Bicycle Advocacy, at the water’s edge…

“The voice of the sea is seductive; never ceasing, whispering, clamoring, murmuring, inviting the soul to wander for a spell in abysses of solitude; to lose itself in mazes of inward contemplation. The voice of the sea speaks to the soul. The touch of the sea is sensuous, enfolding the body in its soft, close embrace.” From “The Awakening” by Kate Chopin

Most every week, I meet with bicycle advocates down at the ocean’s edge. At times, I notice others who participate in ocean plunges; it’s cold. That’s not us. We simply touch the ocean. It’s centering. The gesture connects us to the whole, the cosmos, the enormity of God. For me, touching the ocean offers intimacy to God too. The above quote captures these elements.

This bike advocacy group are special people. They all have heart. Some of them have served in the top positions of the City’s bike coalition, but I can see the heart transcend the usual politics of a large organization (10,000 members), and that’s what draws me to them. They put people before programs. Our recent dialogues have been spent preparing one of our members to apply for the Director position; I can’t tell you how encouraged I was listening to the dialogue in person and on-line. It shames many of the church dialogues I’ve been in where programs take precedence over people.

Seek the peace”. It’s a command from the prophet Jeremiah in the most unlikely, perhaps unwelcomed circumstances. The imperative was given to the Israelites after they witnessed utter destruction of their homeland and exiled hundreds of miles away to the land of their enemies. “Seek the peace” is a collective call, a call to social justice. It’s imagining what would bring peace to our neighbors. These bicycle advocates doing this very thing.

To “seek the peace” requires some nerve and resilience, because “seeking the peace” doesn’t cave into what the loudest voices want. My “go-to” guy here is Jackie Robinson. As I understand the narrative, he wasn’t the best Black baseball player; he was recruited to break baseball’s color barrier because of his nerve. I observe this among successful advocates I’ve worked with including this bike advisory team. One needs the nerve to navigate the water to do what’s best, and not necessarily what most want.

Leading one of the bike coalition rides to visit sacred spaces

I love the conversations I have with these bicycle advisory folks. Unsurprisingly, they are well read, particularly around spaces that overlap with advocacy. For example, I learned about “The Power Broker” through them, the story of Robert Moses and how he conceived and carried through with public works costing 27 billion dollars. To me, that ties with San Francisco’s Justin Herman who was sometimes called the “arch-villain in the black depopulation of the city” because of all he did to displace 10,000 minorities from San Francisco. e.g. When I started school here in San Francisco, the Black population was about 13%. Today, it’s about 3%. When I was growing up, the operators who drove our buses lived in my ‘hood. I played with their kids. Now they live over an hour away in the East Bay. Same with restaurant workers. I was interviewed about this a couple years ago (although the article only included one sentence from me. 🙂 ) These are stories I tell through my own work. I can only hope that what I bring to the bike advocacy table is fractionally as enriching as what they’ve brought me.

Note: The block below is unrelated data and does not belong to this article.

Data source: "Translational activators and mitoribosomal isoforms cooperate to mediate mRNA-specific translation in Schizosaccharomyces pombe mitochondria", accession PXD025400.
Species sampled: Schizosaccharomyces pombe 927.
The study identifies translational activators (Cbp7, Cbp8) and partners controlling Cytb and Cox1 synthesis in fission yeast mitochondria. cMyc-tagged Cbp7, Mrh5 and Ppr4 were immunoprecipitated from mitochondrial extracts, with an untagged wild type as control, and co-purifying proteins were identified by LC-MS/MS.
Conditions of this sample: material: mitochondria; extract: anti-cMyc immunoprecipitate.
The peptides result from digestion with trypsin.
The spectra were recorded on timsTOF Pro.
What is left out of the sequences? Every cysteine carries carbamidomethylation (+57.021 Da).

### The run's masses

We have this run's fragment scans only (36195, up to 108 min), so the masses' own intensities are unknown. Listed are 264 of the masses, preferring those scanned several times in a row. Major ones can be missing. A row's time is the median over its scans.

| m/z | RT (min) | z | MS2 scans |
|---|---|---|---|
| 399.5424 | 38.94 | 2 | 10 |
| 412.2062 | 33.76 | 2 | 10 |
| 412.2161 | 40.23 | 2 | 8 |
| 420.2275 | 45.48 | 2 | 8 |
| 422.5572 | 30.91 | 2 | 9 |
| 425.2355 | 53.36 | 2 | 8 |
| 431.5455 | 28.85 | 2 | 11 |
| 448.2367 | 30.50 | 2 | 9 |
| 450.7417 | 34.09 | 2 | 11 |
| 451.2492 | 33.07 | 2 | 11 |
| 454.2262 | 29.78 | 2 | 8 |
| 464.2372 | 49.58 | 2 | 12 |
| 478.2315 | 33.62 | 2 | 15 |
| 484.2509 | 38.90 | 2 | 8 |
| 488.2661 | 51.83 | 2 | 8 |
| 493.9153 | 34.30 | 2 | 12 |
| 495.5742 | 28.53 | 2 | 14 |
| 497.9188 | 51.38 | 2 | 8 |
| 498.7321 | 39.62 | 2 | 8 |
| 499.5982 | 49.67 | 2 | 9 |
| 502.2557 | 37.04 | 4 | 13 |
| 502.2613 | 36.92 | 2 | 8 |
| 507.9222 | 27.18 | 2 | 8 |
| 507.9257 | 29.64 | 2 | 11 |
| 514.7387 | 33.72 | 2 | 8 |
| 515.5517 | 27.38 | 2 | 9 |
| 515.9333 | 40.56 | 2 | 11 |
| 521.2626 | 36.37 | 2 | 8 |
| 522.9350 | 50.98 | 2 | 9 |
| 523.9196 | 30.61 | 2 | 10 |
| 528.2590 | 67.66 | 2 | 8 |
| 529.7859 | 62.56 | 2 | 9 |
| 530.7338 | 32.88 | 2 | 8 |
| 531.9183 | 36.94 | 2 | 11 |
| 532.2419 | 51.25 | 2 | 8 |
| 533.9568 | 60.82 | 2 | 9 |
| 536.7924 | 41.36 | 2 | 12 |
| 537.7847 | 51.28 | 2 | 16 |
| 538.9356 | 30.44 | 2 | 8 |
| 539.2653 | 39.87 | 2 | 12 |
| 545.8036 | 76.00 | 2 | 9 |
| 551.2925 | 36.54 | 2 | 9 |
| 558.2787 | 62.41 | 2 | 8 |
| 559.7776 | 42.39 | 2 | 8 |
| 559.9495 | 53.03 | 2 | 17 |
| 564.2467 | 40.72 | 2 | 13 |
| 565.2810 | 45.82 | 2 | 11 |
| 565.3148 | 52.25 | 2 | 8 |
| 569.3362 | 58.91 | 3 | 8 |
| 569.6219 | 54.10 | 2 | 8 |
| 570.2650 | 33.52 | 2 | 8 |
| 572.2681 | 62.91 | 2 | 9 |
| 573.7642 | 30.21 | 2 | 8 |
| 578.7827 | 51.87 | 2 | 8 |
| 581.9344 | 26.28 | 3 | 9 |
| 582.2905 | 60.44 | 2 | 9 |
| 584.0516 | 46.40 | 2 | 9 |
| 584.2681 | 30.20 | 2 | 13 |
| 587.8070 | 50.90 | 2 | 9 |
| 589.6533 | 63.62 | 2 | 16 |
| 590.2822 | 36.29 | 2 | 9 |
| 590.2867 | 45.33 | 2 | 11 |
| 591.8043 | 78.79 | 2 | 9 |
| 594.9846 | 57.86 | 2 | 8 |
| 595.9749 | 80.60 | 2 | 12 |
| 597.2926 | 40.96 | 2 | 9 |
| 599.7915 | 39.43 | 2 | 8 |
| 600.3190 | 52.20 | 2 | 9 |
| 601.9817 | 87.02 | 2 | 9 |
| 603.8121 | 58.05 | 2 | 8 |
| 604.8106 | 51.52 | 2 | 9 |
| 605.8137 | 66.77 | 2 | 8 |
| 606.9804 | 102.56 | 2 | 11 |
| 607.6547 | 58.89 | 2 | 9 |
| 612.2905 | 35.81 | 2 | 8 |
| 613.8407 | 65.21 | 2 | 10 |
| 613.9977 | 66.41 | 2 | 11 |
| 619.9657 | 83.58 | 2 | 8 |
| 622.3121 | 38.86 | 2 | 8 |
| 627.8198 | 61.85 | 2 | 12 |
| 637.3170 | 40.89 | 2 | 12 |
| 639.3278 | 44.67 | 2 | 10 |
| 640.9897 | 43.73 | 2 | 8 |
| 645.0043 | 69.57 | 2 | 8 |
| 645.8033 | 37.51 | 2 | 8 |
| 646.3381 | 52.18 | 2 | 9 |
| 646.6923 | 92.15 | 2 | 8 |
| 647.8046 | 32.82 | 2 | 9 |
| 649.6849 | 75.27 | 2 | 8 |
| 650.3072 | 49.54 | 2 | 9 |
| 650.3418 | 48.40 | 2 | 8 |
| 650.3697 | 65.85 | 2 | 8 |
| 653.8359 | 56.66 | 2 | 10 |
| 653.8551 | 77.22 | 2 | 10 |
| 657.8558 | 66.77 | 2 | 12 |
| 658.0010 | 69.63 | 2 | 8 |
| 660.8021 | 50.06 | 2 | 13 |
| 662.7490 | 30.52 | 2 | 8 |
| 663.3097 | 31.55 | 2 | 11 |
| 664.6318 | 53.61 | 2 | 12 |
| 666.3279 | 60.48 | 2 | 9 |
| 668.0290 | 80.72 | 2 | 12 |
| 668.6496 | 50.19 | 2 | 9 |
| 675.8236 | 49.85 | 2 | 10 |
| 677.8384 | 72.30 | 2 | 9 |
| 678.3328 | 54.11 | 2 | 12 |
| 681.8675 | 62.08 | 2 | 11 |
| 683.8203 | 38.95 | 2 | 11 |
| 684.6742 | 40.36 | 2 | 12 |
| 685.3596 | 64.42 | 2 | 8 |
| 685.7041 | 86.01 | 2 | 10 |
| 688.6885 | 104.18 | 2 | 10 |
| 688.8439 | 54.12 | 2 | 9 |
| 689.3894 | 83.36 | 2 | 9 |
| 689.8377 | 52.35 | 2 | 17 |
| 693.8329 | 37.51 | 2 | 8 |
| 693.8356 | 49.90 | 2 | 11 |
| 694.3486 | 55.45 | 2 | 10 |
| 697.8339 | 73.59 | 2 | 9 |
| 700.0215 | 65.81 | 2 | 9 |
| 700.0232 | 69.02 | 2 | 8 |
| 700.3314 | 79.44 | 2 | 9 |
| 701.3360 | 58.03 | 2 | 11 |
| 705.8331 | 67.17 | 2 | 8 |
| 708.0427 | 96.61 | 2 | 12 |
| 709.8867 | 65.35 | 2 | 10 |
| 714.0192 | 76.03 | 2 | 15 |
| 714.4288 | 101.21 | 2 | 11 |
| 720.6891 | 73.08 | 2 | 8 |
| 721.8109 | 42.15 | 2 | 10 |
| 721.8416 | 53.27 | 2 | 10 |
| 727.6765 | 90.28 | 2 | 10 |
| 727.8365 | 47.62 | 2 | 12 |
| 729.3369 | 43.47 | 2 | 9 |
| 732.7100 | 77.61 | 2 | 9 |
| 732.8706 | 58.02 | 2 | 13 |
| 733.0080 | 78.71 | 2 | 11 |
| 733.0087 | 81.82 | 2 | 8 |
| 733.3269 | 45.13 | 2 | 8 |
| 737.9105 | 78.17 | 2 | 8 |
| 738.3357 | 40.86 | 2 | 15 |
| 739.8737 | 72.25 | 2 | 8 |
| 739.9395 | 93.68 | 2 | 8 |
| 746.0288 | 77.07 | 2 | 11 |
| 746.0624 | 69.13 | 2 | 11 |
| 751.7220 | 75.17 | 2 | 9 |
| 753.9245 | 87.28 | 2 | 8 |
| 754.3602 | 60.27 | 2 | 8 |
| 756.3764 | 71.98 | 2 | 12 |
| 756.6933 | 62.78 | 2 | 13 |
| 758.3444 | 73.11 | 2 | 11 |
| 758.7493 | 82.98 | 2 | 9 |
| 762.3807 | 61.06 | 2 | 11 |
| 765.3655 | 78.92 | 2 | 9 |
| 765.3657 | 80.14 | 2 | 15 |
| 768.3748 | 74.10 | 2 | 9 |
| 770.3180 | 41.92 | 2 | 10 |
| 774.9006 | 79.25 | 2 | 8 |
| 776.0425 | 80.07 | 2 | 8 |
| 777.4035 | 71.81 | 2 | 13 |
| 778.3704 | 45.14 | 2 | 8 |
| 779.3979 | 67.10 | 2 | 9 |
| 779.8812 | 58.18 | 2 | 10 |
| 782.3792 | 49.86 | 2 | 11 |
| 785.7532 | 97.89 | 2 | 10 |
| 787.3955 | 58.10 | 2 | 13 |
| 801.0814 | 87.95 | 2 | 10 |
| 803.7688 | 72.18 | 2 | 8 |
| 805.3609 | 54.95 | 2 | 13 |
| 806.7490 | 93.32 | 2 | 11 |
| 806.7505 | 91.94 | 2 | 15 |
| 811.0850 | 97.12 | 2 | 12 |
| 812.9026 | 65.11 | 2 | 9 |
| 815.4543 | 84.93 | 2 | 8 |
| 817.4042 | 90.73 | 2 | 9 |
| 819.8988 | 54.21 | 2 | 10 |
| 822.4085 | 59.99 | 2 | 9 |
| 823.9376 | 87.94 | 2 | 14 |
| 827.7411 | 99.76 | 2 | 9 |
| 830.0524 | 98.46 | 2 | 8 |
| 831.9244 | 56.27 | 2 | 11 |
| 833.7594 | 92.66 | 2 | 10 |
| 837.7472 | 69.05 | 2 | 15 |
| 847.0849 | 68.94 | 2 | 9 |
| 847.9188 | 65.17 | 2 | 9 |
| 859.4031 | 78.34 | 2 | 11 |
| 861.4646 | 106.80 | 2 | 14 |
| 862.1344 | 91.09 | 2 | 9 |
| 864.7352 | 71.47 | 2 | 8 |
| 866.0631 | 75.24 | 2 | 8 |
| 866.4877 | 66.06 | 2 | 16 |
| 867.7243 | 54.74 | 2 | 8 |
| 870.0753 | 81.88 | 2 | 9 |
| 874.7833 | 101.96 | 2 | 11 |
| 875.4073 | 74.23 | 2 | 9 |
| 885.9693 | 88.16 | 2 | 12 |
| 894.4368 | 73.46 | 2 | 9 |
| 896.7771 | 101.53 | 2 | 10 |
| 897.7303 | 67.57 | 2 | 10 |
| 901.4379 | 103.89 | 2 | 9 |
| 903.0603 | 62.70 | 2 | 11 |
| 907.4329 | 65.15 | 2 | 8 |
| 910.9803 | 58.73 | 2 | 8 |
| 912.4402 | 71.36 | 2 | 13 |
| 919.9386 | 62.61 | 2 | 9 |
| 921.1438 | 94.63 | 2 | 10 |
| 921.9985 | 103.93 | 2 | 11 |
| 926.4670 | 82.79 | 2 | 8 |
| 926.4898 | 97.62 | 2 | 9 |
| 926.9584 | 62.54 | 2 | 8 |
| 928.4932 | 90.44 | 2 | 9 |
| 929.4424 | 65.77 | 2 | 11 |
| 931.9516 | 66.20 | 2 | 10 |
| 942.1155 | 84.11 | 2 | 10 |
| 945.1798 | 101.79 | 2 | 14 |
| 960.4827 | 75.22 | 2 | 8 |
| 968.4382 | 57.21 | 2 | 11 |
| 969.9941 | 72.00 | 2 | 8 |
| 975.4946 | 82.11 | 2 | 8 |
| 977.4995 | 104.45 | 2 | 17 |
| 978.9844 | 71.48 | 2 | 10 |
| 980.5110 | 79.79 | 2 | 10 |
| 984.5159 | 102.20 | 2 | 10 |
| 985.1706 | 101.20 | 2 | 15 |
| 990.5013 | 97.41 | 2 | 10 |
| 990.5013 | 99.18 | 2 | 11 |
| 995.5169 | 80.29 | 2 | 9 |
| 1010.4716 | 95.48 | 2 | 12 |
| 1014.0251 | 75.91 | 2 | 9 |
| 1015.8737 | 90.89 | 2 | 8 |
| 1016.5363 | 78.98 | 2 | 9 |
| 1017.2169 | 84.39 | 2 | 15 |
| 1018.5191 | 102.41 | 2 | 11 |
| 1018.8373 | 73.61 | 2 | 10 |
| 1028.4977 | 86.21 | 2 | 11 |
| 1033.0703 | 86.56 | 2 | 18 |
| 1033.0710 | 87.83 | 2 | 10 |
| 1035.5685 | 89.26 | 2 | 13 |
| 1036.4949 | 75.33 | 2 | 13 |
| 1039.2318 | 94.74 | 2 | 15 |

Our conversations also touches upon world views, faith, and systemic brokenness across vocations (and not just bikes). I’m guessing most if not all know that I follow Jesus. For example, one of the running threads in our conversations is the antiquated anthropology and imperialism and missteps of the church (the fact that I can agree and back it up brings solidarity). One week, one of the members asked me how I as a Christian could carry out my duty to “share the Gospel” without proselytizing. I so welcomed that question. We went into the nuances of stewarding power vs vulnerability, the theology of “winning” people for metrics sake, and more. I often share the words of Jesus from his last sermon in Matthew where he separates sheep from the goats on the basis of those who have proximity to the most marginalized and who carry a heart of empathy. I.e., my approach separates “religion” from the person of Jesus. One of the members with a sibling in ministry of a famous U.S. church is an atheist. I have a hard time imagining someone who does not believe in a immaterial soul presenting with action-oriented compassion toward others. So I asked him where the love and mercy I observe comes from if there’s no soul, if love and mercy are not real entities. I can’t possibly summarize the tremendous conversation that came out from these two questions. But I can safely say that we both enlarged each other’s perspectives.

This bicycle advocacy group is just one of multiple communities that stem from one small physical location, a local coffee shop. There’s the Zumba group that meets right outside the shop windows (my son and I learned how to do the Thriller dance there). There’s the company that subleases the space to the coffee shop. And there’s neighbors that participate in all these spaces. In my next post, I’ll expand just the musical piece…because I’ve seen music powerfully make space for “seeking the peace” here in this small corner of the City.


  1. Susan Houg on May 1, 2024 at 11:12 am

    I love that dialogue about proselytizing, Steve.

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